LONDON (Reuters) - British finance minister Philip Hammond warned on Thursday of potential risks if the European Union moves the clearing of euro-denominated securities like derivatives and bonds to within the euro zone after Brexit.
“We approach the Brexit negotiations with a spirit of goodwill and we will consider any EU proposal before we leave on its merits,” Hammond said. “But we should be careful of any proposals which might disrupt growth, raise the cost of investment in Europe and the UK or weaken financial stability.”
The London Stock Exchange’s (LSE.L) LCH clearing house clears most euro-denominated trades, but this activity will be outside the bloc’s legal framework after Brexit.
Earlier on Thursday, European Commission Vice President Valdis Dombrovskis announced an assessment of new options for the industry - closer supervision of clearing houses outside the EU and requiring those who clear large amounts of euro-denominated securities to be located inside the bloc.
Dombrovskis said the Commission was not jumping to conclusions about the best way forward.
A shift in euro clearing from London to the continent, which the European Central Bank has pushed for, could mean the loss of thousands of jobs for Britain.
TheCityUK, which promotes Britain as a financial center, said a forced re-location of euro-clearing would lead to disruption, uncertainty and fragmentation of the market.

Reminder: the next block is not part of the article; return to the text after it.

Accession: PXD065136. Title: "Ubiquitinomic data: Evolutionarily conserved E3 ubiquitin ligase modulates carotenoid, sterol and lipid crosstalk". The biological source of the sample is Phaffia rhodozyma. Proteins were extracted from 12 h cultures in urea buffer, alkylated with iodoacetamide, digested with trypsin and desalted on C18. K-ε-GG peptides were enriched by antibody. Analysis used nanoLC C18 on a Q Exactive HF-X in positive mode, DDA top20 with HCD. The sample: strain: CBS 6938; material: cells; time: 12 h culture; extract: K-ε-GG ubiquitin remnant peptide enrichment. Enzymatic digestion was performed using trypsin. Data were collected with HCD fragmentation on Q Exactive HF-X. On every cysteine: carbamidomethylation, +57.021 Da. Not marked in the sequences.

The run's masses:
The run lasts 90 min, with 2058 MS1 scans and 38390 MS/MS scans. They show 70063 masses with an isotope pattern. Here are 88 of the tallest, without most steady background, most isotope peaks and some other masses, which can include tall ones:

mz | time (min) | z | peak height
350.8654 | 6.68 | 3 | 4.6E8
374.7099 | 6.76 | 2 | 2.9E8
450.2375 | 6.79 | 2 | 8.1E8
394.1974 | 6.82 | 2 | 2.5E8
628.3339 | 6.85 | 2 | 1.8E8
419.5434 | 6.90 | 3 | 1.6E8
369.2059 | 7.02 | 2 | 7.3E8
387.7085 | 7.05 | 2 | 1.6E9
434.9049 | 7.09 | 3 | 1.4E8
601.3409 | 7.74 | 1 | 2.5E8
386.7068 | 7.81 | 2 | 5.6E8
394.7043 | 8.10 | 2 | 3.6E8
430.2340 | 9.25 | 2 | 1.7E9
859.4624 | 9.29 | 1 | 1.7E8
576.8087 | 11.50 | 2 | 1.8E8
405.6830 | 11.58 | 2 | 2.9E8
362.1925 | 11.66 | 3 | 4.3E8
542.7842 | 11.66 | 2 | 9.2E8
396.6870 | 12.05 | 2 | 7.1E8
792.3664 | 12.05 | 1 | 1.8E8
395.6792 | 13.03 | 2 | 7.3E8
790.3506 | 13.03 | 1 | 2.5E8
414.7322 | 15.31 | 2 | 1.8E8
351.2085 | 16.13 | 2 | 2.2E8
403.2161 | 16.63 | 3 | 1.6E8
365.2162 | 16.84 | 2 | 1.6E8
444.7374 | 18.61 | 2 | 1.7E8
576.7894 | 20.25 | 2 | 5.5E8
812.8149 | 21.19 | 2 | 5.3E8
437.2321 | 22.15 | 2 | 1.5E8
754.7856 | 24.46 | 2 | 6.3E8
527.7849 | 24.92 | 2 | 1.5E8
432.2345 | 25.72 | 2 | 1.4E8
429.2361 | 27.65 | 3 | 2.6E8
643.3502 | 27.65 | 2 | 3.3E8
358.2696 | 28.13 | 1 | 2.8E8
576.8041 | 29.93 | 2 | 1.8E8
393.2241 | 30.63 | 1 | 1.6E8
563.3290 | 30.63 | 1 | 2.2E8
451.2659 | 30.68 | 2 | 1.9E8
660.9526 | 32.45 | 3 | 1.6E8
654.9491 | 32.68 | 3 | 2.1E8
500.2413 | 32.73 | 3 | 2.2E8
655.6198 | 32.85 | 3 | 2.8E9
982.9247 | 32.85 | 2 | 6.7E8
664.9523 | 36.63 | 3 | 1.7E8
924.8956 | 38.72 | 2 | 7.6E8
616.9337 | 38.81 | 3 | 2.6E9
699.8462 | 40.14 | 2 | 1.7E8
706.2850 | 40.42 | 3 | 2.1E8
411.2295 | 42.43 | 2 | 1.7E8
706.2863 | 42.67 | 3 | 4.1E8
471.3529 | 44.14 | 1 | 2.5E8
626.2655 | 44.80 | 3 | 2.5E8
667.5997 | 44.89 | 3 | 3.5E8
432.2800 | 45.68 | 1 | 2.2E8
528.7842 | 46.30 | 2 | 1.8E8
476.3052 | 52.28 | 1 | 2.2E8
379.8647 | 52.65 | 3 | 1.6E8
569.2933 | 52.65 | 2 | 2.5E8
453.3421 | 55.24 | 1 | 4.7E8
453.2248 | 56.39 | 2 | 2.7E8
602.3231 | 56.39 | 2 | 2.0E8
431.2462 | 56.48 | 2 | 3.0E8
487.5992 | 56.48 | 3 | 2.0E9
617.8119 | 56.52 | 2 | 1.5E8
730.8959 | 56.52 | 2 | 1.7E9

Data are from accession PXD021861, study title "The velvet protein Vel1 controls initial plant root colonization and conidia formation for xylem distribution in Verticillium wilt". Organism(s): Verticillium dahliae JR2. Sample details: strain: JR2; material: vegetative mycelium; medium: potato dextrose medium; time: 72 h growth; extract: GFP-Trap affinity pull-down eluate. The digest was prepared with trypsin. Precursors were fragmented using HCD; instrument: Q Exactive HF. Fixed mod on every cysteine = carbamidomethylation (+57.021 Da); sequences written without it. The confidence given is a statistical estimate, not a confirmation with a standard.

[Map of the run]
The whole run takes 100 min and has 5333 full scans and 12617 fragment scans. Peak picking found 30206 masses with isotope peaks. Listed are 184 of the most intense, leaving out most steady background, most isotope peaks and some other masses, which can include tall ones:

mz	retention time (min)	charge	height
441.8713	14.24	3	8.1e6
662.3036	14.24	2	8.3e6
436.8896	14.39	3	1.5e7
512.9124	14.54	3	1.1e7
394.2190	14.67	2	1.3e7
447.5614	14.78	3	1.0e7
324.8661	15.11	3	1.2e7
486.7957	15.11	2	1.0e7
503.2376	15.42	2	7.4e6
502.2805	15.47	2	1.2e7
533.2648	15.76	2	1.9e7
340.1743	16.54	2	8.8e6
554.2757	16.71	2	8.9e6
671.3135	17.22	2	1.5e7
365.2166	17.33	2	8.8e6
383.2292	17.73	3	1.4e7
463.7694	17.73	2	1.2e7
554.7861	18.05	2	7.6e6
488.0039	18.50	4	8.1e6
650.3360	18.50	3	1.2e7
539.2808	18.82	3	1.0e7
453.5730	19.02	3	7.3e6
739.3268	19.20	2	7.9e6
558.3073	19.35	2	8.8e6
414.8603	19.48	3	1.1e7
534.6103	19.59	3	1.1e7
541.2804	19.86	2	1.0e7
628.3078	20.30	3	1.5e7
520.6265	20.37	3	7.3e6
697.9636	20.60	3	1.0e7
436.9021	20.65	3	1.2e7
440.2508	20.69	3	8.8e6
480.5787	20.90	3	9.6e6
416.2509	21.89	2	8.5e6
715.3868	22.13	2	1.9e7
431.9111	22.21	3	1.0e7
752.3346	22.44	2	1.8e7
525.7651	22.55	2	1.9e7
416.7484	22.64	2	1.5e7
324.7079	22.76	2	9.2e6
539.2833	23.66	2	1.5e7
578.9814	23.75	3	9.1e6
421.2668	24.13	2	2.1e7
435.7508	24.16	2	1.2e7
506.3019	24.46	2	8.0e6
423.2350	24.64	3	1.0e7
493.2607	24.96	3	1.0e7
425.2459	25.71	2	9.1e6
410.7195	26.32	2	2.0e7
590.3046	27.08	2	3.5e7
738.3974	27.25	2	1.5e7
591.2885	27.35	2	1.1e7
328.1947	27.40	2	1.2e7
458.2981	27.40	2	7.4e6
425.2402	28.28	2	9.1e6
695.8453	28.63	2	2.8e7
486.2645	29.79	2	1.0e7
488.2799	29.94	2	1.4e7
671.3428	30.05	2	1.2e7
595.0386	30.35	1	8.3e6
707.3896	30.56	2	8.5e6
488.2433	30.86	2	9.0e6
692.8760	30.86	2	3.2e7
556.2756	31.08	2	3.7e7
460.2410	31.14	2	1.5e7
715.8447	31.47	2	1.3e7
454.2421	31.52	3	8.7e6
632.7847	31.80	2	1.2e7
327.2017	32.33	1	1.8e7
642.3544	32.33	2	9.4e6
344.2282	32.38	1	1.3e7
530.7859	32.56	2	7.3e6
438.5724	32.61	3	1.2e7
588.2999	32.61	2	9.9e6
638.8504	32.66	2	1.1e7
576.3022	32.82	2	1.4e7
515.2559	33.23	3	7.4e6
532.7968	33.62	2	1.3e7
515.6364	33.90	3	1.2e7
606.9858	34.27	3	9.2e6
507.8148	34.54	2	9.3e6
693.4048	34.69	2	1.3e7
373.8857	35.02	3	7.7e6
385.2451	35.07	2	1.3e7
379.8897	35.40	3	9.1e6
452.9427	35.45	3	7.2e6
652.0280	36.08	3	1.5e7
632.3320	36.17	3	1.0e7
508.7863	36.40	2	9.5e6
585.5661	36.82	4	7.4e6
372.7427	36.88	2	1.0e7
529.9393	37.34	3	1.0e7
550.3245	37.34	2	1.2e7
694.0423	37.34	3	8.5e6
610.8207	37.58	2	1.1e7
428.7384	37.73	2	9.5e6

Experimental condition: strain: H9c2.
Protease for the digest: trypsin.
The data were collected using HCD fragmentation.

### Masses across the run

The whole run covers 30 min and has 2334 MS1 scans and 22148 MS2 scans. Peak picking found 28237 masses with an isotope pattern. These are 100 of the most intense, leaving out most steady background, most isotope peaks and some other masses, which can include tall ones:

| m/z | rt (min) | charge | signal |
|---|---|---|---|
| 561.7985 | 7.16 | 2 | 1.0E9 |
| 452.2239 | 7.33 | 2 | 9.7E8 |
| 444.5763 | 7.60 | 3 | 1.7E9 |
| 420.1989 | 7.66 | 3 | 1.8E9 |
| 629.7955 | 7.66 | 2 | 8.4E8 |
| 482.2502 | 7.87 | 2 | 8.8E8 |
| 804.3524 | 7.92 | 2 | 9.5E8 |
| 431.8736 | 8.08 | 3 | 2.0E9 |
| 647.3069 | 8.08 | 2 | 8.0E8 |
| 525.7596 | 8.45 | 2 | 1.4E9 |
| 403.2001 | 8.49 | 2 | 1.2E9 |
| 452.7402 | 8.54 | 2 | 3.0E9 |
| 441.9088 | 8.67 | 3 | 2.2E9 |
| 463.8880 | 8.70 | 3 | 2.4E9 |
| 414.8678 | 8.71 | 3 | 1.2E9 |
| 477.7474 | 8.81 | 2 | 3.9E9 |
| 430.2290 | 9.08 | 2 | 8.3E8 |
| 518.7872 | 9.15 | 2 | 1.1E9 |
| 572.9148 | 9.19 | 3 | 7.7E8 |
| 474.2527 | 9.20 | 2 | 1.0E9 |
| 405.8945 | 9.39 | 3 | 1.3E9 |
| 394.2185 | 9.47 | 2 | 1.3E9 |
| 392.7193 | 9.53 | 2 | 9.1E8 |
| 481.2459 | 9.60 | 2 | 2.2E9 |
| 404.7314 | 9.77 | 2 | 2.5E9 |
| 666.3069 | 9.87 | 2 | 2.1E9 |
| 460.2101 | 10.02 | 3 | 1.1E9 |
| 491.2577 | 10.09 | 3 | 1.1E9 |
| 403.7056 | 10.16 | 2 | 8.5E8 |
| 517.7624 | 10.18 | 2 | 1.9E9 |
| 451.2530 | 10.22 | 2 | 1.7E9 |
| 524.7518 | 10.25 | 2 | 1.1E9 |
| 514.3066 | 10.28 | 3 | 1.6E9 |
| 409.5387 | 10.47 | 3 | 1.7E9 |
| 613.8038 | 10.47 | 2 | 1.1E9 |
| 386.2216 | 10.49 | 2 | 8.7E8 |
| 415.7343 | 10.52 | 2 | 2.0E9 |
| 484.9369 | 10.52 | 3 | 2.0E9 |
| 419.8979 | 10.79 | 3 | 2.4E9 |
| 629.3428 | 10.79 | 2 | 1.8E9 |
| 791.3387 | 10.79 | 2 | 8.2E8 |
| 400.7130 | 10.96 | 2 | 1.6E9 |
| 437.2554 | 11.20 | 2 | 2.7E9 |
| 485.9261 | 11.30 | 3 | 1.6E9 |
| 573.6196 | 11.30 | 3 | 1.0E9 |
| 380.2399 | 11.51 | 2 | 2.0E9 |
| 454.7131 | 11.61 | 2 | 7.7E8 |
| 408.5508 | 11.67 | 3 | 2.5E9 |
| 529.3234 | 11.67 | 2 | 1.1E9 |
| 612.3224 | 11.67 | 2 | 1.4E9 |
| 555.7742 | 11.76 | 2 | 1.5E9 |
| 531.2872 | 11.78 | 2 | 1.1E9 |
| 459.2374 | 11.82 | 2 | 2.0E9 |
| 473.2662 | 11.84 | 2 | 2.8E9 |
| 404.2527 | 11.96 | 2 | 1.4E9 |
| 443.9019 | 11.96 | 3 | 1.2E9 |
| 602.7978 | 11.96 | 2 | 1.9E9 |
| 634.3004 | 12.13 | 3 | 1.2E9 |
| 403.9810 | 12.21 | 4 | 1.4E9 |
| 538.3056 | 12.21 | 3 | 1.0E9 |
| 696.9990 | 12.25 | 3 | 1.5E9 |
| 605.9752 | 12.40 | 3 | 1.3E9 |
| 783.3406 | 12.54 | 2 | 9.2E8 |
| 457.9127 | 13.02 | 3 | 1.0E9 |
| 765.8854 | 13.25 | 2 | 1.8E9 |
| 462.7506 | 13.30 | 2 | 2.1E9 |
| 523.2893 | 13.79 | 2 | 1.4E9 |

“A potentially less liquid, and less competitive EU market would result in higher costs for European savers and investors,” the lobby group’s chief executive, Miles Celic, said in a statement.
Roger Storm, head of clearing at Six Securities Services, the Swiss market operator, said if Brussels is intent on taking back euro clearing, issues such as competition, licensing and access rights will all be secondary.
“In some senses, there is a strong argument for them to do so,” Storm said.
“Many will argue that it’s unreasonable to expect the ECB to relinquish influence and control if a clearer in another market default – they need to have the control of the gas pedal and brakes of their car.”
The treasurer of a major European bank said he anticipated fierce competition from euro zone financial centers such as Frankfurt, Luxembourg and Paris for London’s euro clearing business.
“It’s going to be a huge fight,” he said on the sidelines of a financial conference in Luxembourg.
Additional reporting by Jamie McGeever in Luxembourg and Huw Jones in London; writing by William Schomberg and Huw Jones; editing by Larry King